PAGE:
PDAs at bedside

  1. Hello,
    I would like to know how PDAs are used at bedside? Are they usually owned by individual nurses or are hospitals implementing them in patient care by providing /assigning nurses PDAs to document and procure patient information? I understand that access is through the hospital's network. What happens if there is a system failure? Would information be "backed up" if a personal PDA was used?
  2. Visit Cookie@50 profile page

    About Cookie@50

    Joined: Jan '05; Posts: 5

    3 Comments

  3. by   rninformatics
    PDAs are used at the bedside to enter documentation, vitals, etc.; to access/view patient date such as labs, vitals, documentation, demographics, rad reports, etc; as drug and IV med calculators; to reference medication dose, side effects, etc.; Currently there are even PDA like or handheld devices utilized in the administration of meds - (and include bar code scanner functionality) to I.D. the right patient, right clinican and right drug.

    Who owns or is allowed to use a PDA depends on the institution's policies and procedures. In some institutions the clinicians may own their own and utilize it like any other resource tool. Other institutions have devices that are owned by the facility but the clinicians use them while in-house. The device does not leave the facility. As a security precaution to safe guard patient health information systems are set up so that the clinician can access the clinical information system via the device but the data does not reside on the device. This prevents patient information from leaving the system/network even if the device inadvertently (who has not accidentally almost left with the narc keys?") left the facility. Through the utilization of wireless networks once data is entered via the device it is sent (real time) back to the main information system. Should the device fail nothing is lost. With a wired network data entered could be potentially lost should device failure occur between the time data was entered on the device and the time the device was docked. In the case of a traditional wired network the "docking" process is how newly entered information is communicated back tot he main information system and in that case you might lose whatever information was entered since the device was last docked. You need to also understand that personal PDAs do not usually have access to (or are not normally authorized to access) the hospital's network. Whether or not an individual has backed up the data on their own personal device would be a question you would have to ask the individual. Identifiable patient health information should not be placed on a personal device - at least that's our institution's policy. For additional background and information related to PDAs see previous multiple posts on this site.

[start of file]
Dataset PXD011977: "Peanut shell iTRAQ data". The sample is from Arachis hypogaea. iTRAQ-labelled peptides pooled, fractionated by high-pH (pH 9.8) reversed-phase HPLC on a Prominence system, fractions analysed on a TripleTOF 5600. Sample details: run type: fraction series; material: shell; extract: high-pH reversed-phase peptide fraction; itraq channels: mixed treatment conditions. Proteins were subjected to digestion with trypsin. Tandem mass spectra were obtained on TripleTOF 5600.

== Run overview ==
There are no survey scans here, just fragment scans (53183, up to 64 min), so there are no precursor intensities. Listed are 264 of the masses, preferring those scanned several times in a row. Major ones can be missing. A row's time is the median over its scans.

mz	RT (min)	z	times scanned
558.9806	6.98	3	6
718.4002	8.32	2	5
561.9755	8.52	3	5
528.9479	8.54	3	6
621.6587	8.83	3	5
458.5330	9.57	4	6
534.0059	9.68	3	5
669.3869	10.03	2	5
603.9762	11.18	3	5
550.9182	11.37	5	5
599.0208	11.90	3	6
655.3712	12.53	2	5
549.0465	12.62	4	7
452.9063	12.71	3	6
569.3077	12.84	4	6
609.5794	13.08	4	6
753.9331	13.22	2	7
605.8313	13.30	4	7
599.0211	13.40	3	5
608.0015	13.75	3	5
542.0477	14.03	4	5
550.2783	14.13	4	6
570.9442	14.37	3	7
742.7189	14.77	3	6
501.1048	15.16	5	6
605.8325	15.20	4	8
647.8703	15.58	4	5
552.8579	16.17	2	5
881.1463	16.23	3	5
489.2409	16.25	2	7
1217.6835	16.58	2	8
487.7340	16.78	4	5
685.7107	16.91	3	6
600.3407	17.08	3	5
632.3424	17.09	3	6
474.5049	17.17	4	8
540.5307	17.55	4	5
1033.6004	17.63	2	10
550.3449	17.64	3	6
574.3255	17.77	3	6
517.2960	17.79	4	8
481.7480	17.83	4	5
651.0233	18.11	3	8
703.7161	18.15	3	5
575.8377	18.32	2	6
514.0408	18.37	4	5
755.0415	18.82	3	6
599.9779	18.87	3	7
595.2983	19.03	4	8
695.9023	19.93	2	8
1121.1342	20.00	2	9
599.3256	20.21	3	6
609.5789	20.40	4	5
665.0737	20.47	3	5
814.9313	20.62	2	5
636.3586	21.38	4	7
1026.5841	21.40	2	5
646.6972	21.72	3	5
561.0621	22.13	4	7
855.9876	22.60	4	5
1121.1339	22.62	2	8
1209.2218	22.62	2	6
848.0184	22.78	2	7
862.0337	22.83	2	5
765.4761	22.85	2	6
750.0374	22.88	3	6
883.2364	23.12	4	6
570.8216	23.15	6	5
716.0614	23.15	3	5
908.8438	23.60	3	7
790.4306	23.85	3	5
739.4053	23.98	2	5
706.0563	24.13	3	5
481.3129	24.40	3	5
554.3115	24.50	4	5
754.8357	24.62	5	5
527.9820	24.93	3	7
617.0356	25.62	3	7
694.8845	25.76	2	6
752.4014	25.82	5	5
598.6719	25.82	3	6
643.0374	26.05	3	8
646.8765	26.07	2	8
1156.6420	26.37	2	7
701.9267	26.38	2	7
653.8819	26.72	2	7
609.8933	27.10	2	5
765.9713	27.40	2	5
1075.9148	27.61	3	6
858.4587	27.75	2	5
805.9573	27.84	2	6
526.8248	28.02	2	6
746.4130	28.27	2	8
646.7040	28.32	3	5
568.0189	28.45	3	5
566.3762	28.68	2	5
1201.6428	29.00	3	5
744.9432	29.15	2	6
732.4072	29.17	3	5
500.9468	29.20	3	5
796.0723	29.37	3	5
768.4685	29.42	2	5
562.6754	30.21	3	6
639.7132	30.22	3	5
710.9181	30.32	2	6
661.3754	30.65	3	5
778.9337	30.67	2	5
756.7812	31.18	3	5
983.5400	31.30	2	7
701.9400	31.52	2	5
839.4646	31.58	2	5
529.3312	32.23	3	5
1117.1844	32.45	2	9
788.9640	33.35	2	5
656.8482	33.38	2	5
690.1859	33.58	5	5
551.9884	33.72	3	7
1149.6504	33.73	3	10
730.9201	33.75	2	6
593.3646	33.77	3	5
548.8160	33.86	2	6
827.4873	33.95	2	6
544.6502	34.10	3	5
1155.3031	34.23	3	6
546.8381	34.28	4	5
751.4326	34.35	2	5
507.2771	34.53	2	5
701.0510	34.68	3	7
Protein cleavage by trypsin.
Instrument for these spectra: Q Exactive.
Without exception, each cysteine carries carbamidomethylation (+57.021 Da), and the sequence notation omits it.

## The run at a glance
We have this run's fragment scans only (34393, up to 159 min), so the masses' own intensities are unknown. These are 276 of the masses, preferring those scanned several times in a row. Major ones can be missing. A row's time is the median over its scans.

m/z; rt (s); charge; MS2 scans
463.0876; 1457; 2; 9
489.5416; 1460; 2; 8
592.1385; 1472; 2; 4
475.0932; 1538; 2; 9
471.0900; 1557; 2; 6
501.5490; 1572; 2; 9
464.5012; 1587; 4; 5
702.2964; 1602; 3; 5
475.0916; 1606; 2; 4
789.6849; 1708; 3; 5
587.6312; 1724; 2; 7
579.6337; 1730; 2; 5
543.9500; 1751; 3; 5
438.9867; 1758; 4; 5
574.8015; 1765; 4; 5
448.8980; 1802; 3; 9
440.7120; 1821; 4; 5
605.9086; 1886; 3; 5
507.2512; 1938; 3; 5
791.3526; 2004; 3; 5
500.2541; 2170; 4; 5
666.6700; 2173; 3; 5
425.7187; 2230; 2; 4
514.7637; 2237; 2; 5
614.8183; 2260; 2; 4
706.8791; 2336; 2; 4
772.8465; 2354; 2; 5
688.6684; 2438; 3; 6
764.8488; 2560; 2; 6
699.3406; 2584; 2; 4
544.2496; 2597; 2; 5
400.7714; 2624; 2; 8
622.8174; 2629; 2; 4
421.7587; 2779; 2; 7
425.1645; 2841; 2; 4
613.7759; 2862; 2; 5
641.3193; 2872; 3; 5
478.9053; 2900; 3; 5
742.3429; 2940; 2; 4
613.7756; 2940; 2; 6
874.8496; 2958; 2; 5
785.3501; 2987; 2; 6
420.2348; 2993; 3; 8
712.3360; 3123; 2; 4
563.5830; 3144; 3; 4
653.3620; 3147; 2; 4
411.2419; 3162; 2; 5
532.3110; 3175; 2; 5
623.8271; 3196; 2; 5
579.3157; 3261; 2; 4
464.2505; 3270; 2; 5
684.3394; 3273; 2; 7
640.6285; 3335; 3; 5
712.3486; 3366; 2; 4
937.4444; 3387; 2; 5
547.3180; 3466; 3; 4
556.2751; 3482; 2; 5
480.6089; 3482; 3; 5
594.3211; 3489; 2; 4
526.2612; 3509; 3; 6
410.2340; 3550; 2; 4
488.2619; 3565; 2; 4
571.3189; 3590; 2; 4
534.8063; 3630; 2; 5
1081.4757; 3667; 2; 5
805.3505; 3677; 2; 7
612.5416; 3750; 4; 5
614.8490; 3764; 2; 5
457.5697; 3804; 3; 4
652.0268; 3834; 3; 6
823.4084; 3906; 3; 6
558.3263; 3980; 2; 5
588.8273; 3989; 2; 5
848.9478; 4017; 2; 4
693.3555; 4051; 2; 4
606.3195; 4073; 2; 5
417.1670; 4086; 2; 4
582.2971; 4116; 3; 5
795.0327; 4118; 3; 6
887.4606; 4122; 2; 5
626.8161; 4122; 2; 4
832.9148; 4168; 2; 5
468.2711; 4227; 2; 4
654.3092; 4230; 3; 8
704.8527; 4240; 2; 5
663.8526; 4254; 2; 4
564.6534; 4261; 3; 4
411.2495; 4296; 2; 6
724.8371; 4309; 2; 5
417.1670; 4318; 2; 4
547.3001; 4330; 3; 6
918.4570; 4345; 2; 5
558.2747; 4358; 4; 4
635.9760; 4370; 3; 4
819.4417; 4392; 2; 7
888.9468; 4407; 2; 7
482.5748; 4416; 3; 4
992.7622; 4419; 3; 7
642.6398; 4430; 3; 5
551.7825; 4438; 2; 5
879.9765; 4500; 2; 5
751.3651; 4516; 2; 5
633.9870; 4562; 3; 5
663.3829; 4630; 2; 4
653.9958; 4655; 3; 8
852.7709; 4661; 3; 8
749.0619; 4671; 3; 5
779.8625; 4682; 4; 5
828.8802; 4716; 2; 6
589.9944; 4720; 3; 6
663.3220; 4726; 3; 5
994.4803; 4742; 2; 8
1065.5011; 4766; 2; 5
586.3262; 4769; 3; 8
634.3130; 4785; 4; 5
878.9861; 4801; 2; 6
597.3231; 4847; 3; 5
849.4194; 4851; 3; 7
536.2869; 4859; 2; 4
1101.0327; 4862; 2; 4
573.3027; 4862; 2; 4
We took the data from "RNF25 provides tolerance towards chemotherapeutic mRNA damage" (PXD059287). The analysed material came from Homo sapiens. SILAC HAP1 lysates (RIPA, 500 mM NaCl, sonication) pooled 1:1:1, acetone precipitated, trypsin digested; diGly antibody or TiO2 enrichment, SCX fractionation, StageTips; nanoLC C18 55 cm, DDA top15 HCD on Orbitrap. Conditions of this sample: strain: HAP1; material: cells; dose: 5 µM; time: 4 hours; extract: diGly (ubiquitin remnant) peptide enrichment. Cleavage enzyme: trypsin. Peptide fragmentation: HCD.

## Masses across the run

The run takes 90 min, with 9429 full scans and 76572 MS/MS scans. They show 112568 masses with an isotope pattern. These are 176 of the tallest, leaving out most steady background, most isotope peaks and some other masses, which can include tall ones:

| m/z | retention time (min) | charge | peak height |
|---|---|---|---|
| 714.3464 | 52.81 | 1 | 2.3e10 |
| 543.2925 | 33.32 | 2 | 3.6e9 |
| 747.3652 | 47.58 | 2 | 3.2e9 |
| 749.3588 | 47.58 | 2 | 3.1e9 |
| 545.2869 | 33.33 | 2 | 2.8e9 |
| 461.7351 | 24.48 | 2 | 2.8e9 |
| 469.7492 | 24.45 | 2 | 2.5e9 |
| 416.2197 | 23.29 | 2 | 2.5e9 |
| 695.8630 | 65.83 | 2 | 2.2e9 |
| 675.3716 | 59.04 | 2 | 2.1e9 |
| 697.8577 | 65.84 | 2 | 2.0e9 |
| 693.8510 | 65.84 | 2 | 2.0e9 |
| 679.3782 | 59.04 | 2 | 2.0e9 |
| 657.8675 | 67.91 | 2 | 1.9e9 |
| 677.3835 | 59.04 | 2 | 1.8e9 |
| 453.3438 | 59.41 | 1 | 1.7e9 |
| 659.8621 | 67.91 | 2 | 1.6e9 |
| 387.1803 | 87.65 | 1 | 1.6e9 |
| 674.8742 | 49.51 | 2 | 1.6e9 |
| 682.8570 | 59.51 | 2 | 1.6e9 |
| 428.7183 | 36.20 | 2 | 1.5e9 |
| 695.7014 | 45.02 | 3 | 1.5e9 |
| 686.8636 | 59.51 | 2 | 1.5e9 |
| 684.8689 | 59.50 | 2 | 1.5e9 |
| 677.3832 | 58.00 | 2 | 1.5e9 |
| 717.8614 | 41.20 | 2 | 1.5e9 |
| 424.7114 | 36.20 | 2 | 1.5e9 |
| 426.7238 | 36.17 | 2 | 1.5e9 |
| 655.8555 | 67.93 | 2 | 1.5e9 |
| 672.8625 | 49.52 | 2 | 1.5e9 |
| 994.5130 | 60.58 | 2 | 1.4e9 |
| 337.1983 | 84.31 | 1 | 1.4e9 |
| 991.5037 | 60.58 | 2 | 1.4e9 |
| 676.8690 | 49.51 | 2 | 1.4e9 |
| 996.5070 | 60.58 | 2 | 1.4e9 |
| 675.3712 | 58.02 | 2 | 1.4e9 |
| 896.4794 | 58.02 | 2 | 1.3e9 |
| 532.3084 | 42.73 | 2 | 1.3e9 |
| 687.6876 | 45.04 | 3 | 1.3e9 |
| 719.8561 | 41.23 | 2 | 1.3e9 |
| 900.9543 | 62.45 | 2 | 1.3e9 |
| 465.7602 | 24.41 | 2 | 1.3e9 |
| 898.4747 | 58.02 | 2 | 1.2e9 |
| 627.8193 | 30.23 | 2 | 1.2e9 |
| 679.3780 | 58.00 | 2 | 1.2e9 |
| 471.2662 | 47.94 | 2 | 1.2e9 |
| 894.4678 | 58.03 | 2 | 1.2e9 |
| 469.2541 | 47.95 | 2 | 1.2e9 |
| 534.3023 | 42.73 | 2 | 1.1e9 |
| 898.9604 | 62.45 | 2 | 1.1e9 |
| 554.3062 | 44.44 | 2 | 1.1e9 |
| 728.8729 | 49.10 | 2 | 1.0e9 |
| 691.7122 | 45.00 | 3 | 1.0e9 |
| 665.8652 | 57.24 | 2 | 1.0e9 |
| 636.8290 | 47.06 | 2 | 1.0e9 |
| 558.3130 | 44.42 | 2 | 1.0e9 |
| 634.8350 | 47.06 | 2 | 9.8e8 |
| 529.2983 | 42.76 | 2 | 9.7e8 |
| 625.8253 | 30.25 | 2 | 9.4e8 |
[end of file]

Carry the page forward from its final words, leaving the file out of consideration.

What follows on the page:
Quote from Cookie@50
    Hello,
    I would like to know how PDAs are used at bedside? Are they usually owned by individual nurses or are hospitals implementing them in patient care by providing /assigning nurses PDAs to document and procure patient information? I understand that access is through the hospital's network. What happens if there is a system failure? Would information be "backed up" if a personal PDA was used?
    Last edit by rninformatics on Feb 21, '05
  4. by   couriernz
    Hello,
    I would like ask if there could be any chance that i could imformation on use of PDA's by registered nurses in specifie clinical settings.

    Quote from Cookie@50
    Hello,
    I would like to know how PDAs are used at bedside? Are they usually owned by individual nurses or are hospitals implementing them in patient care by providing /assigning nurses PDAs to document and procure patient information? I understand that access is through the hospital's network. What happens if there is a system failure? Would information be "backed up" if a personal PDA was used?
  5. by   captaincoffee
    I use my PDA daily. Most of our physicians do as weel. Most commonly for drug references, ie: Epocrates, Tarascon, etc. Their are many usefull programs out there that can assist one as a clinician. Some are low cost others can run into the hundreds. Commonly Palm OS types are used, but PC versions are also becomming popular. Hope this is what you wanted to know.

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